It’s that time of year to be outdoors in the beautiful Yampa Valley. As part of the Wellness and Community Education Program at Yampa Valley Medical Center, we are challenging our employees to “spring into motion.” Won’t you join us? Take the 28-day challenge to shake the winter doldrums and get moving again.
The only way for exercise to become a habit is if you commit to doing something every day. A habit becomes a habit through ritual and repetition. For exercise to become a habit, it does not have to be a grueling experience. Just think about your day ahead, and carve out time for a 15- to 30-minute walk; take a yoga class; visit the ice rink for a public skate session; or fit in 25 situps, pushups, squats, lunges or wall-sits during the next set of television commercials.
Regardless of your fitness level, develop a fitness goal that’s within your reach. For example, promise yourself you’ll be able to swim 500 yards or jog 2 miles without stopping. Sign up for a fun run, bike ride or triathlon. Better yet, get a group of friends together and enroll as a team where each person does a different leg of the race. With every accomplishment, you’ll have the confidence to set and achieve more challenging goals.
Preparing for more activity requires that you know your limits and capabilities so you can challenge yourself and set realistic goals.
Beginning exercisers: Get started
Choose an activity you enjoy. Explore nearby parks, trails, lakes or ponds. To stay motivated, exercise with friends, join a bike club or softball league or take a kick-boxing class. Move at a level that leaves you short of breath but still able to carry on a conversation. Start out slowly so you don’t get sore or overly tired. Most important, make your activities convenient, fun and sustainable so you can stick with your plan.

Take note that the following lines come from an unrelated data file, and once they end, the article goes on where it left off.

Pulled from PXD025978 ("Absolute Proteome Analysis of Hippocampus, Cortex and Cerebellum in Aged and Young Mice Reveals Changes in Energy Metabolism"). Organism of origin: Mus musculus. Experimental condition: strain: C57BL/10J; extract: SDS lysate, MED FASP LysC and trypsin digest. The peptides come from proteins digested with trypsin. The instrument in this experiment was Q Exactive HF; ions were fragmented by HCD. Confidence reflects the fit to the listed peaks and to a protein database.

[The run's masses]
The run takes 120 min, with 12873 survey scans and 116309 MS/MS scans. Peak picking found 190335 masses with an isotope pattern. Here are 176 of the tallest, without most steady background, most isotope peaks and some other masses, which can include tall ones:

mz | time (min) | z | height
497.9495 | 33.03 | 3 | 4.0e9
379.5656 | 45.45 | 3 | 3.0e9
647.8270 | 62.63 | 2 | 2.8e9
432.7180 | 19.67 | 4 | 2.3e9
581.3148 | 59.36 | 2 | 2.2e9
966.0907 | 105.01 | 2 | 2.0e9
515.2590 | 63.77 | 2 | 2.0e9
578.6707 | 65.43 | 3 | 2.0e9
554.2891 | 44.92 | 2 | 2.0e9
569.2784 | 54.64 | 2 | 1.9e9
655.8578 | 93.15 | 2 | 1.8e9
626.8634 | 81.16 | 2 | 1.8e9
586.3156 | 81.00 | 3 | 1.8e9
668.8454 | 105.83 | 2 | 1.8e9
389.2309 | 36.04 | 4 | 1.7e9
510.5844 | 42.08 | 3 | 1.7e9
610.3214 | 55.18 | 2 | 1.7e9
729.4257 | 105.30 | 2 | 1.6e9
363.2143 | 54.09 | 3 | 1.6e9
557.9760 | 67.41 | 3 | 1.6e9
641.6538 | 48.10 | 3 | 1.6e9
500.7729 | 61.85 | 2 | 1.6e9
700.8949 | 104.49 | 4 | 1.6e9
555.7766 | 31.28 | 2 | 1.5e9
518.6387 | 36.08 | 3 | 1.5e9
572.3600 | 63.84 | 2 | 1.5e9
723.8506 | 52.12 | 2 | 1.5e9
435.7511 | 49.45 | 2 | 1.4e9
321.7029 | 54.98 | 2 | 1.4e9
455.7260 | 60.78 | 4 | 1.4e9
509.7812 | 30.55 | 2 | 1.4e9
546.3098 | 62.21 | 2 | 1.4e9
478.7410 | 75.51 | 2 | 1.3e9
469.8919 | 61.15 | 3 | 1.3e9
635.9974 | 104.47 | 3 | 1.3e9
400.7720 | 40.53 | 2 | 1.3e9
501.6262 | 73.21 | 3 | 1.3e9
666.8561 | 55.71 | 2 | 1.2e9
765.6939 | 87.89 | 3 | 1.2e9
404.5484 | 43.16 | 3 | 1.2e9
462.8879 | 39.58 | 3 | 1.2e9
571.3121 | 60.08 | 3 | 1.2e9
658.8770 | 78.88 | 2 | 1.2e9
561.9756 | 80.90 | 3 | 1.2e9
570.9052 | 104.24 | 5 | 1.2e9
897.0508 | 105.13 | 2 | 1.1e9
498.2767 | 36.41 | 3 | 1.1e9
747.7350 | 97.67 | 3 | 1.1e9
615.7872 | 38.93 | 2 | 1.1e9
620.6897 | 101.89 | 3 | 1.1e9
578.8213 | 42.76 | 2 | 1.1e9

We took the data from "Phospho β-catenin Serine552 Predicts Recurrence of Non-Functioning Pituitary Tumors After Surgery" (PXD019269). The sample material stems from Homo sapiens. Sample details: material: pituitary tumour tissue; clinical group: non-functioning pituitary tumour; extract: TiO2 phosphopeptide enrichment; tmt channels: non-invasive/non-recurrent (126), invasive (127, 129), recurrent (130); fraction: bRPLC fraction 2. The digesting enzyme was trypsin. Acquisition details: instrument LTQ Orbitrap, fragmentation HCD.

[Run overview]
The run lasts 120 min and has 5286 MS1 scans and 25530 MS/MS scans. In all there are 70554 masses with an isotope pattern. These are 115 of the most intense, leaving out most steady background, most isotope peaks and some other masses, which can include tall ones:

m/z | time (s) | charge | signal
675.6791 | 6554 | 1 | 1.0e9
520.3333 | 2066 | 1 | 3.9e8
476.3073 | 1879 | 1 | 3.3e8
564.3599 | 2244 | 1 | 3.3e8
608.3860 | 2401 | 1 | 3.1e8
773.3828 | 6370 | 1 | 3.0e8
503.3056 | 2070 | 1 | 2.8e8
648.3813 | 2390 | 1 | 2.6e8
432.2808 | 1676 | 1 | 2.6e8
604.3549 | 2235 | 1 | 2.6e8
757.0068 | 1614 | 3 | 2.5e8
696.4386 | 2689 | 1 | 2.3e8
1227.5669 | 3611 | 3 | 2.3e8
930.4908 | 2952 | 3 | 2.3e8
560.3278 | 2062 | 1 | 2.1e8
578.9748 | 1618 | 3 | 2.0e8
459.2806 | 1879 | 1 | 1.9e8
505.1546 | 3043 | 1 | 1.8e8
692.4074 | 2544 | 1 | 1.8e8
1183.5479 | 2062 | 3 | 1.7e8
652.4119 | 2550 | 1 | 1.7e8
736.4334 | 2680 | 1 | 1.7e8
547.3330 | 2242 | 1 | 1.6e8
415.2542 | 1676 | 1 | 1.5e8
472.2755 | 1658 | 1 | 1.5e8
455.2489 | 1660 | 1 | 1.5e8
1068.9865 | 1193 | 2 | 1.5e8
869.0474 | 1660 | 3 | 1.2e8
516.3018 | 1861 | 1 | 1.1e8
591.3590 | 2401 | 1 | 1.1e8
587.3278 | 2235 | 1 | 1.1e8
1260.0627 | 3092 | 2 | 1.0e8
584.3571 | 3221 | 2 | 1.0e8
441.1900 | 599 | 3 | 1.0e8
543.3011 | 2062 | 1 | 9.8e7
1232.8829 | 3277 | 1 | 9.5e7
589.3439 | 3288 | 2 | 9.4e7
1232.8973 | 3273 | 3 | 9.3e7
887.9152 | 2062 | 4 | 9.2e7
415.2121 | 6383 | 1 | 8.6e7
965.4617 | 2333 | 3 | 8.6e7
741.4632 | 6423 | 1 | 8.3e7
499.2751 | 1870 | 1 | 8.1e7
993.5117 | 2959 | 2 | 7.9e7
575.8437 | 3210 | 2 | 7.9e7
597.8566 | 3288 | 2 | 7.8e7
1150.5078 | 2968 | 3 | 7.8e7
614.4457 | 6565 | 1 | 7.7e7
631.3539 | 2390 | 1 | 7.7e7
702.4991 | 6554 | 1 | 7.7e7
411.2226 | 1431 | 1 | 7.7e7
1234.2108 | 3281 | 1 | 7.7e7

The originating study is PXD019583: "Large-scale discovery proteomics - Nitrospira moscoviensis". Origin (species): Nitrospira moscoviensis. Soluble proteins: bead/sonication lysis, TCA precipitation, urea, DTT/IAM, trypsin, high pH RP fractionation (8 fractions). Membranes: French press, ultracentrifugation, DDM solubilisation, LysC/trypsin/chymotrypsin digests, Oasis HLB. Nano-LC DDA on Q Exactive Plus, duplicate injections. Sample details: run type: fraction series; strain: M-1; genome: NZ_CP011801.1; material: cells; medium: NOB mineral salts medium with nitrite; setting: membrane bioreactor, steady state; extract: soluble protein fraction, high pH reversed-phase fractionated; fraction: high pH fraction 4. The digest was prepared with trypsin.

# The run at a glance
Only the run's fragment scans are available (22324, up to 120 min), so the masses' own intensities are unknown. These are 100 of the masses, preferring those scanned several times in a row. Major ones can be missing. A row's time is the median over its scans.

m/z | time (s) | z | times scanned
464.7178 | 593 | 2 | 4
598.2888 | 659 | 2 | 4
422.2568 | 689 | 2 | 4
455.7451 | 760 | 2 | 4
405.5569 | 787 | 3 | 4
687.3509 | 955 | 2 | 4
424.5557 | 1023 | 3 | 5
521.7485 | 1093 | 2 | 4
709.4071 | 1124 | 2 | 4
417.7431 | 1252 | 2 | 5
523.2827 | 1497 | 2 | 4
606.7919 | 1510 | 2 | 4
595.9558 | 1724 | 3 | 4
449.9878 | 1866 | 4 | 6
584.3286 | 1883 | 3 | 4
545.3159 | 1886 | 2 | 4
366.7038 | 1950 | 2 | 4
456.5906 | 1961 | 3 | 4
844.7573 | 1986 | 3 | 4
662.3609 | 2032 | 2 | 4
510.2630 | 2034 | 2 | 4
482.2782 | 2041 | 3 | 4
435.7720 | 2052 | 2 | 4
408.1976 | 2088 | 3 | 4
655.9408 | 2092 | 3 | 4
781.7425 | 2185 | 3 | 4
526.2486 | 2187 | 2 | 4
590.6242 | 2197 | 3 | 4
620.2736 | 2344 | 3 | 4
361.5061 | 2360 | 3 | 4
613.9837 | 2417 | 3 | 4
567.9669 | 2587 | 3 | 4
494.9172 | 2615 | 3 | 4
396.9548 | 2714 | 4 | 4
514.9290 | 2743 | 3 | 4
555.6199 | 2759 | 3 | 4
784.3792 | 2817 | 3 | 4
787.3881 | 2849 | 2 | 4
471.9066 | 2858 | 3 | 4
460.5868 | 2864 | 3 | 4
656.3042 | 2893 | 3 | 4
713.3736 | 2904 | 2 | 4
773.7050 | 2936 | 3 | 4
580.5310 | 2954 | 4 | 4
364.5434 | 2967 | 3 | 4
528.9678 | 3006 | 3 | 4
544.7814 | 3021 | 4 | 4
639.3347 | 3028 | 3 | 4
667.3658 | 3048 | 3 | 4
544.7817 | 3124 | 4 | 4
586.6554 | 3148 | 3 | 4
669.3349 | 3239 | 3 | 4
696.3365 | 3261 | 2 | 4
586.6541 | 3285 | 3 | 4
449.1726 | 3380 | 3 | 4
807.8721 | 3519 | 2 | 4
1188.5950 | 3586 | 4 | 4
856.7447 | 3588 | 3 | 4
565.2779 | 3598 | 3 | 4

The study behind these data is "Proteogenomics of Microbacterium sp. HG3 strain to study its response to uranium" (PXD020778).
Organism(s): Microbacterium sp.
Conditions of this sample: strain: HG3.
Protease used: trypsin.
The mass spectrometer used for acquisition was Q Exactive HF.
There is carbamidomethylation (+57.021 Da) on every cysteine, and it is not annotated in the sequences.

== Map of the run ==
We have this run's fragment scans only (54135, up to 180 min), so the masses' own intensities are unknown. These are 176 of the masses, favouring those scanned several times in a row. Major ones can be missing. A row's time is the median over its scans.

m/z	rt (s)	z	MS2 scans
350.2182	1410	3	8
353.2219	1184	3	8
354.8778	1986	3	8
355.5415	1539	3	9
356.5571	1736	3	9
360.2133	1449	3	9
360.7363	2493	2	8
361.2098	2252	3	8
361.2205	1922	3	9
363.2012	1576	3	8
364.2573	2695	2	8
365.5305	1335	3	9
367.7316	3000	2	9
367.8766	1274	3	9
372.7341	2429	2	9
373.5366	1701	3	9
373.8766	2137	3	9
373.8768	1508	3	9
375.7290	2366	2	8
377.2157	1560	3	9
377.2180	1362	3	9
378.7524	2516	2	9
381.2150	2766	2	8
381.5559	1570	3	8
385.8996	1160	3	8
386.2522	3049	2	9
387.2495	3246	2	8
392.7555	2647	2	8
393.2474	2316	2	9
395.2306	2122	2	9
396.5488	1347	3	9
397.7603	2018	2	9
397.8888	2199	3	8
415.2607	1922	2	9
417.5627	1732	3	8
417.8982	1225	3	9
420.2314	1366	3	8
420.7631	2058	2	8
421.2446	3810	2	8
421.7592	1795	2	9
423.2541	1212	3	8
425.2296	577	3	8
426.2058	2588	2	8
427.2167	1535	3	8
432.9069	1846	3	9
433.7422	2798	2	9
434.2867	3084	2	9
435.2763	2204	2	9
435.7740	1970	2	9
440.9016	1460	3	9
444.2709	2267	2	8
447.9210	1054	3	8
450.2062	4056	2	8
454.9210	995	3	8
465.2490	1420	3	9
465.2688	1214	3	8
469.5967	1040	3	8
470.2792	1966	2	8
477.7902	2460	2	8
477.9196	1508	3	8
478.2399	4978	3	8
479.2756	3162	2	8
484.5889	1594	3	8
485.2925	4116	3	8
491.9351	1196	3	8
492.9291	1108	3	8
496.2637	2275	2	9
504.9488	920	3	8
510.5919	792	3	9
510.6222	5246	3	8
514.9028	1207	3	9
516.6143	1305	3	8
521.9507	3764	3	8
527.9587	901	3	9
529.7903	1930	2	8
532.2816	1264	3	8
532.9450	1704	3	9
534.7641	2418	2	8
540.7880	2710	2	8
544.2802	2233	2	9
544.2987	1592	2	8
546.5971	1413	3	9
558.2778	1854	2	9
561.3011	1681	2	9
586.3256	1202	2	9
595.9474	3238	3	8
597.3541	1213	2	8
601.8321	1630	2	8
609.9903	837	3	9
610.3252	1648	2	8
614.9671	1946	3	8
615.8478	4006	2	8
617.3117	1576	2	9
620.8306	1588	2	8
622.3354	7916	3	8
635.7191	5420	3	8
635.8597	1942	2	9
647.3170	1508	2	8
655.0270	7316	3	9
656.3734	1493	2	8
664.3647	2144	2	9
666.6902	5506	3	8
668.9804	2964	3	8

Regular exercisers: Pick up the pace
If you already are exercising consistently, consider mixing in some higher intensity activities every few days to boost your current routine. For example, add hills to your walking/running routine. Active rest days also are important as you add higher-intensity workouts. You can incorporate a light 20-minute workout or do a different activity instead of skipping your exercise routine completely.
Advanced exercisers: Keep it varied
Incorporate several activities to work different muscles, avoid overstraining and find new motivation. Try to power up your workout by pushing your body a little harder and including more interval training with bursts of intensity.
All exercisers: Gain strength
Strength begins to decline gradually in your 30s and continues to decrease by 15 percent between ages 50 to 70. Some experts advise that as you age, you need to split your time between aerobic exercise and strength training. If you have not done much strength training before, consider meeting with a certified personal trainer to get started. If you have done strength training, consider taking an exercise class in order to get some new workout ideas and to give your muscles a different training effect.
If your fitness program went into low gear this winter, spring is a great time to get it back on track by setting and meeting new exercise challenges. There are 1,440 minutes in a day, so try to carve out 20 to 30 of those minutes for exercise.
Keep exercise convenient, fun and sustainable so you can stick with it. Plan ahead. Think about what can you do every day — not just on days when you have time, have a walking partner, aren’t too tired or it isn’t too warm, cold, sunny, rainy or windy, but every single day from today on. To improve your health, you need to plan ways to simply move more.
Lisa Bankard is the director of the Wellness and Community Education Program at Yampa Valley Medical Center. She can be reached at email@example.com.